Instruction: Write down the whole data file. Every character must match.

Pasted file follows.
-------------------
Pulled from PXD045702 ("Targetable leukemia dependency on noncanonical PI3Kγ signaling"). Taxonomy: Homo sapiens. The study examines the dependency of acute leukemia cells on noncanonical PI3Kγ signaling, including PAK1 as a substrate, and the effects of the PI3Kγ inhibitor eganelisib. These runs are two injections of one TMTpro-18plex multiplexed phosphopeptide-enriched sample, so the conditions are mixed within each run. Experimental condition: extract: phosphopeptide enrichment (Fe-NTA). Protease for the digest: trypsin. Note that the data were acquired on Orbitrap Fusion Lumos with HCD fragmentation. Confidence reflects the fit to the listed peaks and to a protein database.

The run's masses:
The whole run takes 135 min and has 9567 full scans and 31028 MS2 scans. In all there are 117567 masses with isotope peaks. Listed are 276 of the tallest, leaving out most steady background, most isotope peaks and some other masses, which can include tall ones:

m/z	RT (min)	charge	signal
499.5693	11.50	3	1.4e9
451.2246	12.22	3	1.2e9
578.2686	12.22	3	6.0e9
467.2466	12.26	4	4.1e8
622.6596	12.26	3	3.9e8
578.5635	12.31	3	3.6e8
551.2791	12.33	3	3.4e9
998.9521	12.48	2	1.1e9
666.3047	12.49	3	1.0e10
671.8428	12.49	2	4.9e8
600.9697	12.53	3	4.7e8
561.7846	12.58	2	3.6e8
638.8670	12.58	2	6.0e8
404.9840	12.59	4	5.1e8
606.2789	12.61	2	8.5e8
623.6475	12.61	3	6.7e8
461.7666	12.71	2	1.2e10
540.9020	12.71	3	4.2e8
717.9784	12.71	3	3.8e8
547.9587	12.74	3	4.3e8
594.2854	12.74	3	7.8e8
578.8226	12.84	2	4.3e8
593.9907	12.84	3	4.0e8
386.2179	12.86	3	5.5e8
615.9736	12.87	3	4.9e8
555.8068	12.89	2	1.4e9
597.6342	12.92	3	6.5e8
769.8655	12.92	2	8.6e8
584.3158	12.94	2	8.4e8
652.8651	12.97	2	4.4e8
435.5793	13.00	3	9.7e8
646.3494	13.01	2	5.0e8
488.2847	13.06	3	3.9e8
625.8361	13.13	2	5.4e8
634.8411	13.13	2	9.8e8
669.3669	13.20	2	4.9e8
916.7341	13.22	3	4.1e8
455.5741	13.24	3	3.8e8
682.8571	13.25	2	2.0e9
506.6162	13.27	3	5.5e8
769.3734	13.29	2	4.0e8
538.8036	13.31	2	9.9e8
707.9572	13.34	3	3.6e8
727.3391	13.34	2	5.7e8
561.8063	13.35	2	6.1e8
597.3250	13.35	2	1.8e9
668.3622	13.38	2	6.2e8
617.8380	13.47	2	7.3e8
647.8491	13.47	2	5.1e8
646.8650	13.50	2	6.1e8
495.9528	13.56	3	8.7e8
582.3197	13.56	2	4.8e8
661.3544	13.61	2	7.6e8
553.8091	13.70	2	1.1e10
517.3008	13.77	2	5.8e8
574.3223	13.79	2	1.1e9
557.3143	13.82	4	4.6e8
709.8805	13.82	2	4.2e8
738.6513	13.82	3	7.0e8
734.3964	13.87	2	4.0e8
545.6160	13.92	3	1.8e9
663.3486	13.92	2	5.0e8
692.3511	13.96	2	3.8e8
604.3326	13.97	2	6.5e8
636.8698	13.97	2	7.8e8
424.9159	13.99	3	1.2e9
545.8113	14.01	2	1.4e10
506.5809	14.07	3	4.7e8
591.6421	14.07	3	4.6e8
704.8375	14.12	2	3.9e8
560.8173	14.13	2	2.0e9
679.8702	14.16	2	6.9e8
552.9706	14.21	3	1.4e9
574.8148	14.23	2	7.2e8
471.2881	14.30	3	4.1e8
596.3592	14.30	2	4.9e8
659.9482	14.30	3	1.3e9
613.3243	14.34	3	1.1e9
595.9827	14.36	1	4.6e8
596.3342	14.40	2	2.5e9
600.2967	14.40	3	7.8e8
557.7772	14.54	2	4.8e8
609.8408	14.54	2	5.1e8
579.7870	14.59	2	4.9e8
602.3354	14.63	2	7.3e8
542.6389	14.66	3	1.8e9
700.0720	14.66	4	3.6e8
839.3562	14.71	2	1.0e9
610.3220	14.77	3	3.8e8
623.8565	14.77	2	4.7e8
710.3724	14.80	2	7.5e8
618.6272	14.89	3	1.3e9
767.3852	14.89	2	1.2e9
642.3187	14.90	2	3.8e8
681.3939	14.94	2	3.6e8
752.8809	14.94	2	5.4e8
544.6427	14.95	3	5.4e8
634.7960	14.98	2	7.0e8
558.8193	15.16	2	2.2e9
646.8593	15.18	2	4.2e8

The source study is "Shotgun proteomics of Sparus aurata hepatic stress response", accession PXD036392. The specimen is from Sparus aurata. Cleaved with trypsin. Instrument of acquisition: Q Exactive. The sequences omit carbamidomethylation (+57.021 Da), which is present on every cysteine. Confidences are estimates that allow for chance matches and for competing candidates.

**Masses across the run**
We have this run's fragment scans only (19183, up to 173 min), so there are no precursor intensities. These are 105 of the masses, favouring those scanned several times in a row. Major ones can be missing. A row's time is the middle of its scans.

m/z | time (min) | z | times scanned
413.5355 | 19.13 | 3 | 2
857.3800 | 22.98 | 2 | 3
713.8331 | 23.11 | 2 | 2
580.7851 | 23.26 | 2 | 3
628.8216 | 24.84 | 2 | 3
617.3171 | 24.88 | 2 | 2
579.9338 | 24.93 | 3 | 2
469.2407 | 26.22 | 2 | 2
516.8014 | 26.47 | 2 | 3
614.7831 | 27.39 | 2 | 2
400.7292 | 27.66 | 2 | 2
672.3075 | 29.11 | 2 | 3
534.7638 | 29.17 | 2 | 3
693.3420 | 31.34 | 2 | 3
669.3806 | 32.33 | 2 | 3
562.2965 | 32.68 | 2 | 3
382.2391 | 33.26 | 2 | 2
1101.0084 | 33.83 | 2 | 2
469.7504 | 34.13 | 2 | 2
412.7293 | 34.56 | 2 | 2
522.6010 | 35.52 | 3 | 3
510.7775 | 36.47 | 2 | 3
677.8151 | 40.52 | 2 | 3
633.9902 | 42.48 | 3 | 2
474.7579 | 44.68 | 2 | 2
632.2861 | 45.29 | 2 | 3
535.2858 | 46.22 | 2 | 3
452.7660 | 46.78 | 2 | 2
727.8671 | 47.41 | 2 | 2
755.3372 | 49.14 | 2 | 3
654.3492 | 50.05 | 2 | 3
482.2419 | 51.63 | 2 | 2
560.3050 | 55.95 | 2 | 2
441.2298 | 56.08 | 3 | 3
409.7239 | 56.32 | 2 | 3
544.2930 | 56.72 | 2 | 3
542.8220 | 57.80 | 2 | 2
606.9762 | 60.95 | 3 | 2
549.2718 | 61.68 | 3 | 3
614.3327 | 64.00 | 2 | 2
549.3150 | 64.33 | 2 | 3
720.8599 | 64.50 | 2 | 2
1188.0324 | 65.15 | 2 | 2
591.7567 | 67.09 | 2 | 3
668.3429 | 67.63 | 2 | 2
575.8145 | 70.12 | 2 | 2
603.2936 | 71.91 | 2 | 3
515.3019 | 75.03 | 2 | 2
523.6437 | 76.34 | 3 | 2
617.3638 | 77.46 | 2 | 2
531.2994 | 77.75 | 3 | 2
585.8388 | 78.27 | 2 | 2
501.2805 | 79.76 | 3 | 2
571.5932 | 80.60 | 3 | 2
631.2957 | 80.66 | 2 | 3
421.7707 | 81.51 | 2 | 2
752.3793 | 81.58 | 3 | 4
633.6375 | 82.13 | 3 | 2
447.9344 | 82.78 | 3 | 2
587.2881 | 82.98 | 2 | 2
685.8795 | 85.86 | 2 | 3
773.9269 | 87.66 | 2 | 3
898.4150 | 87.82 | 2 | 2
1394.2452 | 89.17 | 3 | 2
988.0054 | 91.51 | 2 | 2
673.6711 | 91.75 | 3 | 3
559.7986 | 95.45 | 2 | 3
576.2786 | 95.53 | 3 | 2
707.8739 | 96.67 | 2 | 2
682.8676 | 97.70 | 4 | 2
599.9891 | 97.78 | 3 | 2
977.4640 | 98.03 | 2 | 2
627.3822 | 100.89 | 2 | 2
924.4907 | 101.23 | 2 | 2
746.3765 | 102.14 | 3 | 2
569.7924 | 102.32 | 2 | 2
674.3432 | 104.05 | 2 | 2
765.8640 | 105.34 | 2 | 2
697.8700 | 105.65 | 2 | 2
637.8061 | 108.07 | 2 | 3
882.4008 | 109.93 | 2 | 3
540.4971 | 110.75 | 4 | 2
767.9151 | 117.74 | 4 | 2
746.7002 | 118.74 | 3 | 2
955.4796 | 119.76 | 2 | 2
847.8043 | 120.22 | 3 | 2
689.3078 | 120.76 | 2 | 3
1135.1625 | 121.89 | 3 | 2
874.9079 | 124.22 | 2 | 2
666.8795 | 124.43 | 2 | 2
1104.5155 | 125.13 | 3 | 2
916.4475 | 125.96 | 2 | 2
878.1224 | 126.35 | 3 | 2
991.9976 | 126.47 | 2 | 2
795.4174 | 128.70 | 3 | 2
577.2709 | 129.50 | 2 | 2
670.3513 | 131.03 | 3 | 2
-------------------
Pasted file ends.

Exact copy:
Pulled from PXD045702 ("Targetable leukemia dependency on noncanonical PI3Kγ signaling"). Taxonomy: Homo sapiens. The study examines the dependency of acute leukemia cells on noncanonical PI3Kγ signaling, including PAK1 as a substrate, and the effects of the PI3Kγ inhibitor eganelisib. These runs are two injections of one TMTpro-18plex multiplexed phosphopeptide-enriched sample, so the conditions are mixed within each run. Experimental condition: extract: phosphopeptide enrichment (Fe-NTA). Protease for the digest: trypsin. Note that the data were acquired on Orbitrap Fusion Lumos with HCD fragmentation. Confidence reflects the fit to the listed peaks and to a protein database.

The run's masses:
The whole run takes 135 min and has 9567 full scans and 31028 MS2 scans. In all there are 117567 masses with isotope peaks. Listed are 276 of the tallest, leaving out most steady background, most isotope peaks and some other masses, which can include tall ones:

m/z	RT (min)	charge	signal
499.5693	11.50	3	1.4e9
451.2246	12.22	3	1.2e9
578.2686	12.22	3	6.0e9
467.2466	12.26	4	4.1e8
622.6596	12.26	3	3.9e8
578.5635	12.31	3	3.6e8
551.2791	12.33	3	3.4e9
998.9521	12.48	2	1.1e9
666.3047	12.49	3	1.0e10
671.8428	12.49	2	4.9e8
600.9697	12.53	3	4.7e8
561.7846	12.58	2	3.6e8
638.8670	12.58	2	6.0e8
404.9840	12.59	4	5.1e8
606.2789	12.61	2	8.5e8
623.6475	12.61	3	6.7e8
461.7666	12.71	2	1.2e10
540.9020	12.71	3	4.2e8
717.9784	12.71	3	3.8e8
547.9587	12.74	3	4.3e8
594.2854	12.74	3	7.8e8
578.8226	12.84	2	4.3e8
593.9907	12.84	3	4.0e8
386.2179	12.86	3	5.5e8
615.9736	12.87	3	4.9e8
555.8068	12.89	2	1.4e9
597.6342	12.92	3	6.5e8
769.8655	12.92	2	8.6e8
584.3158	12.94	2	8.4e8
652.8651	12.97	2	4.4e8
435.5793	13.00	3	9.7e8
646.3494	13.01	2	5.0e8
488.2847	13.06	3	3.9e8
625.8361	13.13	2	5.4e8
634.8411	13.13	2	9.8e8
669.3669	13.20	2	4.9e8
916.7341	13.22	3	4.1e8
455.5741	13.24	3	3.8e8
682.8571	13.25	2	2.0e9
506.6162	13.27	3	5.5e8
769.3734	13.29	2	4.0e8
538.8036	13.31	2	9.9e8
707.9572	13.34	3	3.6e8
727.3391	13.34	2	5.7e8
561.8063	13.35	2	6.1e8
597.3250	13.35	2	1.8e9
668.3622	13.38	2	6.2e8
617.8380	13.47	2	7.3e8
647.8491	13.47	2	5.1e8
646.8650	13.50	2	6.1e8
495.9528	13.56	3	8.7e8
582.3197	13.56	2	4.8e8
661.3544	13.61	2	7.6e8
553.8091	13.70	2	1.1e10
517.3008	13.77	2	5.8e8
574.3223	13.79	2	1.1e9
557.3143	13.82	4	4.6e8
709.8805	13.82	2	4.2e8
738.6513	13.82	3	7.0e8
734.3964	13.87	2	4.0e8
545.6160	13.92	3	1.8e9
663.3486	13.92	2	5.0e8
692.3511	13.96	2	3.8e8
604.3326	13.97	2	6.5e8
636.8698	13.97	2	7.8e8
424.9159	13.99	3	1.2e9
545.8113	14.01	2	1.4e10
506.5809	14.07	3	4.7e8
591.6421	14.07	3	4.6e8
704.8375	14.12	2	3.9e8
560.8173	14.13	2	2.0e9
679.8702	14.16	2	6.9e8
552.9706	14.21	3	1.4e9
574.8148	14.23	2	7.2e8
471.2881	14.30	3	4.1e8
596.3592	14.30	2	4.9e8
659.9482	14.30	3	1.3e9
613.3243	14.34	3	1.1e9
595.9827	14.36	1	4.6e8
596.3342	14.40	2	2.5e9
600.2967	14.40	3	7.8e8
557.7772	14.54	2	4.8e8
609.8408	14.54	2	5.1e8
579.7870	14.59	2	4.9e8
602.3354	14.63	2	7.3e8
542.6389	14.66	3	1.8e9
700.0720	14.66	4	3.6e8
839.3562	14.71	2	1.0e9
610.3220	14.77	3	3.8e8
623.8565	14.77	2	4.7e8
710.3724	14.80	2	7.5e8
618.6272	14.89	3	1.3e9
767.3852	14.89	2	1.2e9
642.3187	14.90	2	3.8e8
681.3939	14.94	2	3.6e8
752.8809	14.94	2	5.4e8
544.6427	14.95	3	5.4e8
634.7960	14.98	2	7.0e8
558.8193	15.16	2	2.2e9
646.8593	15.18	2	4.2e8

The source study is "Shotgun proteomics of Sparus aurata hepatic stress response", accession PXD036392. The specimen is from Sparus aurata. Cleaved with trypsin. Instrument of acquisition: Q Exactive. The sequences omit carbamidomethylation (+57.021 Da), which is present on every cysteine. Confidences are estimates that allow for chance matches and for competing candidates.

**Masses across the run**
We have this run's fragment scans only (19183, up to 173 min), so there are no precursor intensities. These are 105 of the masses, favouring those scanned several times in a row. Major ones can be missing. A row's time is the middle of its scans.

m/z | time (min) | z | times scanned
413.5355 | 19.13 | 3 | 2
857.3800 | 22.98 | 2 | 3
713.8331 | 23.11 | 2 | 2
580.7851 | 23.26 | 2 | 3
628.8216 | 24.84 | 2 | 3
617.3171 | 24.88 | 2 | 2
579.9338 | 24.93 | 3 | 2
469.2407 | 26.22 | 2 | 2
516.8014 | 26.47 | 2 | 3
614.7831 | 27.39 | 2 | 2
400.7292 | 27.66 | 2 | 2
672.3075 | 29.11 | 2 | 3
534.7638 | 29.17 | 2 | 3
693.3420 | 31.34 | 2 | 3
669.3806 | 32.33 | 2 | 3
562.2965 | 32.68 | 2 | 3
382.2391 | 33.26 | 2 | 2
1101.0084 | 33.83 | 2 | 2
469.7504 | 34.13 | 2 | 2
412.7293 | 34.56 | 2 | 2
522.6010 | 35.52 | 3 | 3
510.7775 | 36.47 | 2 | 3
677.8151 | 40.52 | 2 | 3
633.9902 | 42.48 | 3 | 2
474.7579 | 44.68 | 2 | 2
632.2861 | 45.29 | 2 | 3
535.2858 | 46.22 | 2 | 3
452.7660 | 46.78 | 2 | 2
727.8671 | 47.41 | 2 | 2
755.3372 | 49.14 | 2 | 3
654.3492 | 50.05 | 2 | 3
482.2419 | 51.63 | 2 | 2
560.3050 | 55.95 | 2 | 2
441.2298 | 56.08 | 3 | 3
409.7239 | 56.32 | 2 | 3
544.2930 | 56.72 | 2 | 3
542.8220 | 57.80 | 2 | 2
606.9762 | 60.95 | 3 | 2
549.2718 | 61.68 | 3 | 3
614.3327 | 64.00 | 2 | 2
549.3150 | 64.33 | 2 | 3
720.8599 | 64.50 | 2 | 2
1188.0324 | 65.15 | 2 | 2
591.7567 | 67.09 | 2 | 3
668.3429 | 67.63 | 2 | 2
575.8145 | 70.12 | 2 | 2
603.2936 | 71.91 | 2 | 3
515.3019 | 75.03 | 2 | 2
523.6437 | 76.34 | 3 | 2
617.3638 | 77.46 | 2 | 2
531.2994 | 77.75 | 3 | 2
585.8388 | 78.27 | 2 | 2
501.2805 | 79.76 | 3 | 2
571.5932 | 80.60 | 3 | 2
631.2957 | 80.66 | 2 | 3
421.7707 | 81.51 | 2 | 2
752.3793 | 81.58 | 3 | 4
633.6375 | 82.13 | 3 | 2
447.9344 | 82.78 | 3 | 2
587.2881 | 82.98 | 2 | 2
685.8795 | 85.86 | 2 | 3
773.9269 | 87.66 | 2 | 3
898.4150 | 87.82 | 2 | 2
1394.2452 | 89.17 | 3 | 2
988.0054 | 91.51 | 2 | 2
673.6711 | 91.75 | 3 | 3
559.7986 | 95.45 | 2 | 3
576.2786 | 95.53 | 3 | 2
707.8739 | 96.67 | 2 | 2
682.8676 | 97.70 | 4 | 2
599.9891 | 97.78 | 3 | 2
977.4640 | 98.03 | 2 | 2
627.3822 | 100.89 | 2 | 2
924.4907 | 101.23 | 2 | 2
746.3765 | 102.14 | 3 | 2
569.7924 | 102.32 | 2 | 2
674.3432 | 104.05 | 2 | 2
765.8640 | 105.34 | 2 | 2
697.8700 | 105.65 | 2 | 2
637.8061 | 108.07 | 2 | 3
882.4008 | 109.93 | 2 | 3
540.4971 | 110.75 | 4 | 2
767.9151 | 117.74 | 4 | 2
746.7002 | 118.74 | 3 | 2
955.4796 | 119.76 | 2 | 2
847.8043 | 120.22 | 3 | 2
689.3078 | 120.76 | 2 | 3
1135.1625 | 121.89 | 3 | 2
874.9079 | 124.22 | 2 | 2
666.8795 | 124.43 | 2 | 2
1104.5155 | 125.13 | 3 | 2
916.4475 | 125.96 | 2 | 2
878.1224 | 126.35 | 3 | 2
991.9976 | 126.47 | 2 | 2
795.4174 | 128.70 | 3 | 2
577.2709 | 129.50 | 2 | 2
670.3513 | 131.03 | 3 | 2